(RxWiki News) In 2000, health officials declared that measles had been eliminated. But that may no longer be the case in 2019.
Between Jan. 1 and July 25 of this year, 1,164 measles cases were reported, according to the Centers for Disease Control and Prevention (CDC). That's the highest number of cases reported in the US since 1992.
States affected by measles so far this year include Alaska, Arizona, California, Colorado, Connecticut, Florida, Georgia, Idaho, Illinois, Indiana, Iowa, Kentucky, Maine, Maryland, Massachusetts, Michigan, Missouri, New Mexico, Nevada, New Hampshire, New Jersey, New York, Ohio, Oklahoma, Oregon, Pennsylvania, Texas, Tennessee, Virginia and Washington.
Measles is still quite common in certain parts of the world. People traveling from these areas can bring measles to the US.
And it's highly contagious. The virus can easily be spread to others through coughing and sneezing. This is partly because the virus can live for up to two hours where the infected person coughed or sneezed.
To get measles, all you have to do is touch a contaminated surface and then touch your eyes, nose or mouth. You can also get it by breathing contaminated air.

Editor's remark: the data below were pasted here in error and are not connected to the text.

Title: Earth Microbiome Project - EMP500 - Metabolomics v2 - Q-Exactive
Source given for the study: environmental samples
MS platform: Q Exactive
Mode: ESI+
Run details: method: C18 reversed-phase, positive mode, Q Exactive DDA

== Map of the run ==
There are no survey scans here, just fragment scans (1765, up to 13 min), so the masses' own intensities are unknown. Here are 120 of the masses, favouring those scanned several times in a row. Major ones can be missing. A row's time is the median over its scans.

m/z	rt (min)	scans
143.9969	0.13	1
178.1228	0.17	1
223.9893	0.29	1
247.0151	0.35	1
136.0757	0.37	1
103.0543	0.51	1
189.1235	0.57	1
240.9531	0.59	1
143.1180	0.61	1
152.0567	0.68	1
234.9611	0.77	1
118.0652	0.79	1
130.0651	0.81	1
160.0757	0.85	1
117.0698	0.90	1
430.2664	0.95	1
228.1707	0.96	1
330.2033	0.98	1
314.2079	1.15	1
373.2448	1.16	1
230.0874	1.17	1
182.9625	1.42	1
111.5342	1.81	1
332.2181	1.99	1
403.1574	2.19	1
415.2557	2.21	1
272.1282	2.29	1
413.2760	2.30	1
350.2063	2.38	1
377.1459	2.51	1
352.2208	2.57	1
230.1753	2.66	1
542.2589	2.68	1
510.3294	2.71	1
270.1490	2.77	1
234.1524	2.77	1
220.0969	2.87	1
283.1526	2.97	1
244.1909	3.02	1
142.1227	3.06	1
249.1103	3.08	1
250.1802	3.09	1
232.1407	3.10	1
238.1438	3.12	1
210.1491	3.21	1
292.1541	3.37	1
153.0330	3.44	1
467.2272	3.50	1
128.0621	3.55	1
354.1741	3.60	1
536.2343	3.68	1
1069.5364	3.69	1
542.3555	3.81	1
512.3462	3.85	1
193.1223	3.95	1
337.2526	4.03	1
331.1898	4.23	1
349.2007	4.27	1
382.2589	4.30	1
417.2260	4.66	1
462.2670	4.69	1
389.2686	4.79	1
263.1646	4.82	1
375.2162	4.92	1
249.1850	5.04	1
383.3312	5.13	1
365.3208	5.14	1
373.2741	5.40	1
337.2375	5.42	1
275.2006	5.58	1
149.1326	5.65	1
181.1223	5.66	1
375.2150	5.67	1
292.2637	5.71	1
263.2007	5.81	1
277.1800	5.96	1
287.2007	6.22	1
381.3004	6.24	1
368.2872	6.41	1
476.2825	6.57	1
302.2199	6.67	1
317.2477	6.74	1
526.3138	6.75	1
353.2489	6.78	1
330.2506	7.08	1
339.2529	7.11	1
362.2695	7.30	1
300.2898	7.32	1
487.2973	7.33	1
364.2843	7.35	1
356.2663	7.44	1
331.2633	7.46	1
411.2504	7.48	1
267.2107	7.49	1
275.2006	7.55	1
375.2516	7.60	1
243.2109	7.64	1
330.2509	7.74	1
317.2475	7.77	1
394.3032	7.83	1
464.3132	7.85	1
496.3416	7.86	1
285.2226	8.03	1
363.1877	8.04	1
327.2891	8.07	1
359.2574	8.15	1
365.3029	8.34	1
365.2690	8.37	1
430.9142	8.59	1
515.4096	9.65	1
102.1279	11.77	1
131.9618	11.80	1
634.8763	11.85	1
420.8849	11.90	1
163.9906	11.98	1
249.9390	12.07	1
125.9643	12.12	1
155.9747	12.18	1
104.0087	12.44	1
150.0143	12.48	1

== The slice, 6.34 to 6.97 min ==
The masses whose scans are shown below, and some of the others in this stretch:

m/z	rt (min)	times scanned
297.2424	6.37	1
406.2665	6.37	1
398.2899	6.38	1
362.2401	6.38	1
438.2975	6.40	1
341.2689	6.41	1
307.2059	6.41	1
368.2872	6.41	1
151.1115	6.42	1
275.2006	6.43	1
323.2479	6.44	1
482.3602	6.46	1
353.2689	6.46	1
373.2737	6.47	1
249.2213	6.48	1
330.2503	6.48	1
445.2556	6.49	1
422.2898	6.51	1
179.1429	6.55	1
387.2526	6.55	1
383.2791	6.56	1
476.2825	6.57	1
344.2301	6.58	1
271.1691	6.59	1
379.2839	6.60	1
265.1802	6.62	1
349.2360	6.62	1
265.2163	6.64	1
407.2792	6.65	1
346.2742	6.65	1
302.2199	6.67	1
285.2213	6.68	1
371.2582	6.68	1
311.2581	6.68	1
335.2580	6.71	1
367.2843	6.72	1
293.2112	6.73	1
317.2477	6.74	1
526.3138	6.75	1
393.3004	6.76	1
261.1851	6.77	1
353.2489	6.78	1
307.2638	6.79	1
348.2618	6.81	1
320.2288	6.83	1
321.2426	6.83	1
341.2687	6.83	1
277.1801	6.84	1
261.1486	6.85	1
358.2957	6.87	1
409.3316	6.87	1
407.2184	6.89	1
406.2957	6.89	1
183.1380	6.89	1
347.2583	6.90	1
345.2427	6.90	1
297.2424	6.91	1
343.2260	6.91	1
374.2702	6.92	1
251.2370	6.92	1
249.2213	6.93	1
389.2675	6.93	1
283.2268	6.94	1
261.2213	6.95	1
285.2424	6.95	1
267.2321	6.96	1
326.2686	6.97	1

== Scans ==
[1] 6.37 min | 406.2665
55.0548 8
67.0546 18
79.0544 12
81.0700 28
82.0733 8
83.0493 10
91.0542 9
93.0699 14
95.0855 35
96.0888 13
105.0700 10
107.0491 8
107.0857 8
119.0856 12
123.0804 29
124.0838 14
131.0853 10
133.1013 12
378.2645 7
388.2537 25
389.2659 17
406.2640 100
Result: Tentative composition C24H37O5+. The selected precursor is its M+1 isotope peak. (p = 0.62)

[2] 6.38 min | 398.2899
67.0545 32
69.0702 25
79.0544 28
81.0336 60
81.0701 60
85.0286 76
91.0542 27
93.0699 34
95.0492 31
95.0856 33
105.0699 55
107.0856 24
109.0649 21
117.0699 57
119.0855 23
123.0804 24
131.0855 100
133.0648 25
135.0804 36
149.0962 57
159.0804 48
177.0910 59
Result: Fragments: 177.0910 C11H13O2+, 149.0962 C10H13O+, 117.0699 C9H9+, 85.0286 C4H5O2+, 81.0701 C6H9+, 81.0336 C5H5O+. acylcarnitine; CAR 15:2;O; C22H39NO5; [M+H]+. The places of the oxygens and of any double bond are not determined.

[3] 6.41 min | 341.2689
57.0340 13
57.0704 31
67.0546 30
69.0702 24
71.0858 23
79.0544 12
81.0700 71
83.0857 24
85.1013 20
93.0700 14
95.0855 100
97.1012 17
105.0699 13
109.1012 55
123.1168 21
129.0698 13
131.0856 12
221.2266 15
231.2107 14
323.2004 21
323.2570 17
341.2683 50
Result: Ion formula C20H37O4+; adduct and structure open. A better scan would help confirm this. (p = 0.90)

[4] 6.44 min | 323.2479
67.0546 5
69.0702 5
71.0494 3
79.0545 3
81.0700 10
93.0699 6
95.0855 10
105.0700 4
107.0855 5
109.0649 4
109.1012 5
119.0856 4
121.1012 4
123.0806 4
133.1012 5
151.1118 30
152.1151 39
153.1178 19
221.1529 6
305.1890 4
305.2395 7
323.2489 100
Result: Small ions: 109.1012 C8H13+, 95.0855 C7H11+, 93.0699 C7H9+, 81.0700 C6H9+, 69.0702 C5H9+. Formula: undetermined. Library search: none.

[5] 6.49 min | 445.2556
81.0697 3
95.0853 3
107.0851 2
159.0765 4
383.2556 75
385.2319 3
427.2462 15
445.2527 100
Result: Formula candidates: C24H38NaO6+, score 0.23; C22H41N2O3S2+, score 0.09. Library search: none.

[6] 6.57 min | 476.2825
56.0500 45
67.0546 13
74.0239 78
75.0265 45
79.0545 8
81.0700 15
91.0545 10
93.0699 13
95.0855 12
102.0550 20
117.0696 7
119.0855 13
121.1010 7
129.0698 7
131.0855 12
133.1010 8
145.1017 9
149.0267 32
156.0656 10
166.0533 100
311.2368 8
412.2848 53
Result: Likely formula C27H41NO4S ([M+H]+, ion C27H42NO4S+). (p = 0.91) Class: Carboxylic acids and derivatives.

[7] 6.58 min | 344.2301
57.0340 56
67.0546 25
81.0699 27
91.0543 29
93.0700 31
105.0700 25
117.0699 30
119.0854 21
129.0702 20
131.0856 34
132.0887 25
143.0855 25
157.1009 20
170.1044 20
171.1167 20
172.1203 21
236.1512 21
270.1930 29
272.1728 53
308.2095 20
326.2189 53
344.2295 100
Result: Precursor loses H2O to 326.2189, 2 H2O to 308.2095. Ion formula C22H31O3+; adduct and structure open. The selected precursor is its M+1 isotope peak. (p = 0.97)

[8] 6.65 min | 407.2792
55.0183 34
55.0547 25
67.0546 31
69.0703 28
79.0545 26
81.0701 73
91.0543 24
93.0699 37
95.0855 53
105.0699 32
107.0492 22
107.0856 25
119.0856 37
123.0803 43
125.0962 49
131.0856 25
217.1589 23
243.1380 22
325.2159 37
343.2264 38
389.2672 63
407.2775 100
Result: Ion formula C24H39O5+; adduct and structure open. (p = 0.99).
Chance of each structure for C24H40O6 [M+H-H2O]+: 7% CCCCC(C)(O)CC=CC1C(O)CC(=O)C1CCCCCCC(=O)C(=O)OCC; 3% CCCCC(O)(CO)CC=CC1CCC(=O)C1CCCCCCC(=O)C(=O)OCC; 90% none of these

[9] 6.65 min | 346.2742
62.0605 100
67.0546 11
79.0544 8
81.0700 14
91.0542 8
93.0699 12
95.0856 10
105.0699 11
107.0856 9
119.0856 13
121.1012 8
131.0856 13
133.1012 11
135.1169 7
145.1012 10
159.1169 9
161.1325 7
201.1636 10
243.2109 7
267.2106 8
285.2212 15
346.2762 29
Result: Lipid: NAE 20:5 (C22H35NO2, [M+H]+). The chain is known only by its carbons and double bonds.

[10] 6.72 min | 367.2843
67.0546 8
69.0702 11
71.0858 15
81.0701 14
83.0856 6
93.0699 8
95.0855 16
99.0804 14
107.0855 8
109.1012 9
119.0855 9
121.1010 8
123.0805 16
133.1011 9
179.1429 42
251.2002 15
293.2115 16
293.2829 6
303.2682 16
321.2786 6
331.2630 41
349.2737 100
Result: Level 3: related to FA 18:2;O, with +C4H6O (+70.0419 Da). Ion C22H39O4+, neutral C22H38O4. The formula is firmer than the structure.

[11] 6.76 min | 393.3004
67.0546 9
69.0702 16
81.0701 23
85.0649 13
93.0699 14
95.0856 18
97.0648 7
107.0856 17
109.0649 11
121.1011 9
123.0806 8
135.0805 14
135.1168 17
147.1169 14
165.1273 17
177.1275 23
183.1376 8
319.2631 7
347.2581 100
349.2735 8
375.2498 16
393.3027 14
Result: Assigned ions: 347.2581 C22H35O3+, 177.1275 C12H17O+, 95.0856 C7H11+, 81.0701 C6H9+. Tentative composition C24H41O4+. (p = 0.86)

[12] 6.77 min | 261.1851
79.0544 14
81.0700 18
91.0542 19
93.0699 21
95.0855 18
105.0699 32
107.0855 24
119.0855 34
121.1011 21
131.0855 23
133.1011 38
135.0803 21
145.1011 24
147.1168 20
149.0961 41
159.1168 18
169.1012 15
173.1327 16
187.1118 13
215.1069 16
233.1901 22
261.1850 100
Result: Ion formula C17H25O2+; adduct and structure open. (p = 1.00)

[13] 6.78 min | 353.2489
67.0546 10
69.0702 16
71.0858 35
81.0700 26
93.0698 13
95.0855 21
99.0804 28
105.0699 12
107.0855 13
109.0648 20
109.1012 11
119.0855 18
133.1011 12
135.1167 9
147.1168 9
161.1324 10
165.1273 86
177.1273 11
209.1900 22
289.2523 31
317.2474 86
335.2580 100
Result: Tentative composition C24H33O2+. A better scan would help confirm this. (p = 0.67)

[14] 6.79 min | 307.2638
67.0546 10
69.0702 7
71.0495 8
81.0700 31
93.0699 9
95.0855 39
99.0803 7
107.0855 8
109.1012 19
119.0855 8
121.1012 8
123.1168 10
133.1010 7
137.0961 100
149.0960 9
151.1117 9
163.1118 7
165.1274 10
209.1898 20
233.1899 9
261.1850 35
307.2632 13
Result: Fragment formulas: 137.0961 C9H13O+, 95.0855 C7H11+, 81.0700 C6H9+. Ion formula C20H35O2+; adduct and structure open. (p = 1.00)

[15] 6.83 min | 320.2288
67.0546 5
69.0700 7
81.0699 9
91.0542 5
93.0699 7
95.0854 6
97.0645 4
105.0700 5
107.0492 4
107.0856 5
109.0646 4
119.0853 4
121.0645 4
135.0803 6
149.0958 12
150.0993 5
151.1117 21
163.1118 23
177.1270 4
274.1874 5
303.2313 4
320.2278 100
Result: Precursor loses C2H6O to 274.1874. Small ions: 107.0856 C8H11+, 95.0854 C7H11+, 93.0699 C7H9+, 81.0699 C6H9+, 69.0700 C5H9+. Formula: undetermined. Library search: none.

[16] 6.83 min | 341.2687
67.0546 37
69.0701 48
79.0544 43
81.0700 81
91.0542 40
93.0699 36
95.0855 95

If one person is infected with measles, 90 percent of the unvaccinated individuals near that person will also get measles, according to the CDC.
The best way to protect yourself is to make sure you and your loved ones are vaccinated. One dose of the vaccination is 93 percent effective against measles. Two doses are 97 percent effective.
The measles vaccination is also referred to as the MMR (measles, mumps, rubella) vaccine. Typically, the first dose of the vaccine is given between 12 and 15 months of age. A second dose is given between the ages of 4 and 6. In certain cases, the vaccination schedule may be slightly different.
If you are not sure whether you have received this vaccine in the past, speak with your health care provider, who can help determine the next step for you.
Written by Anyssa Garza, PharmD, BCMAS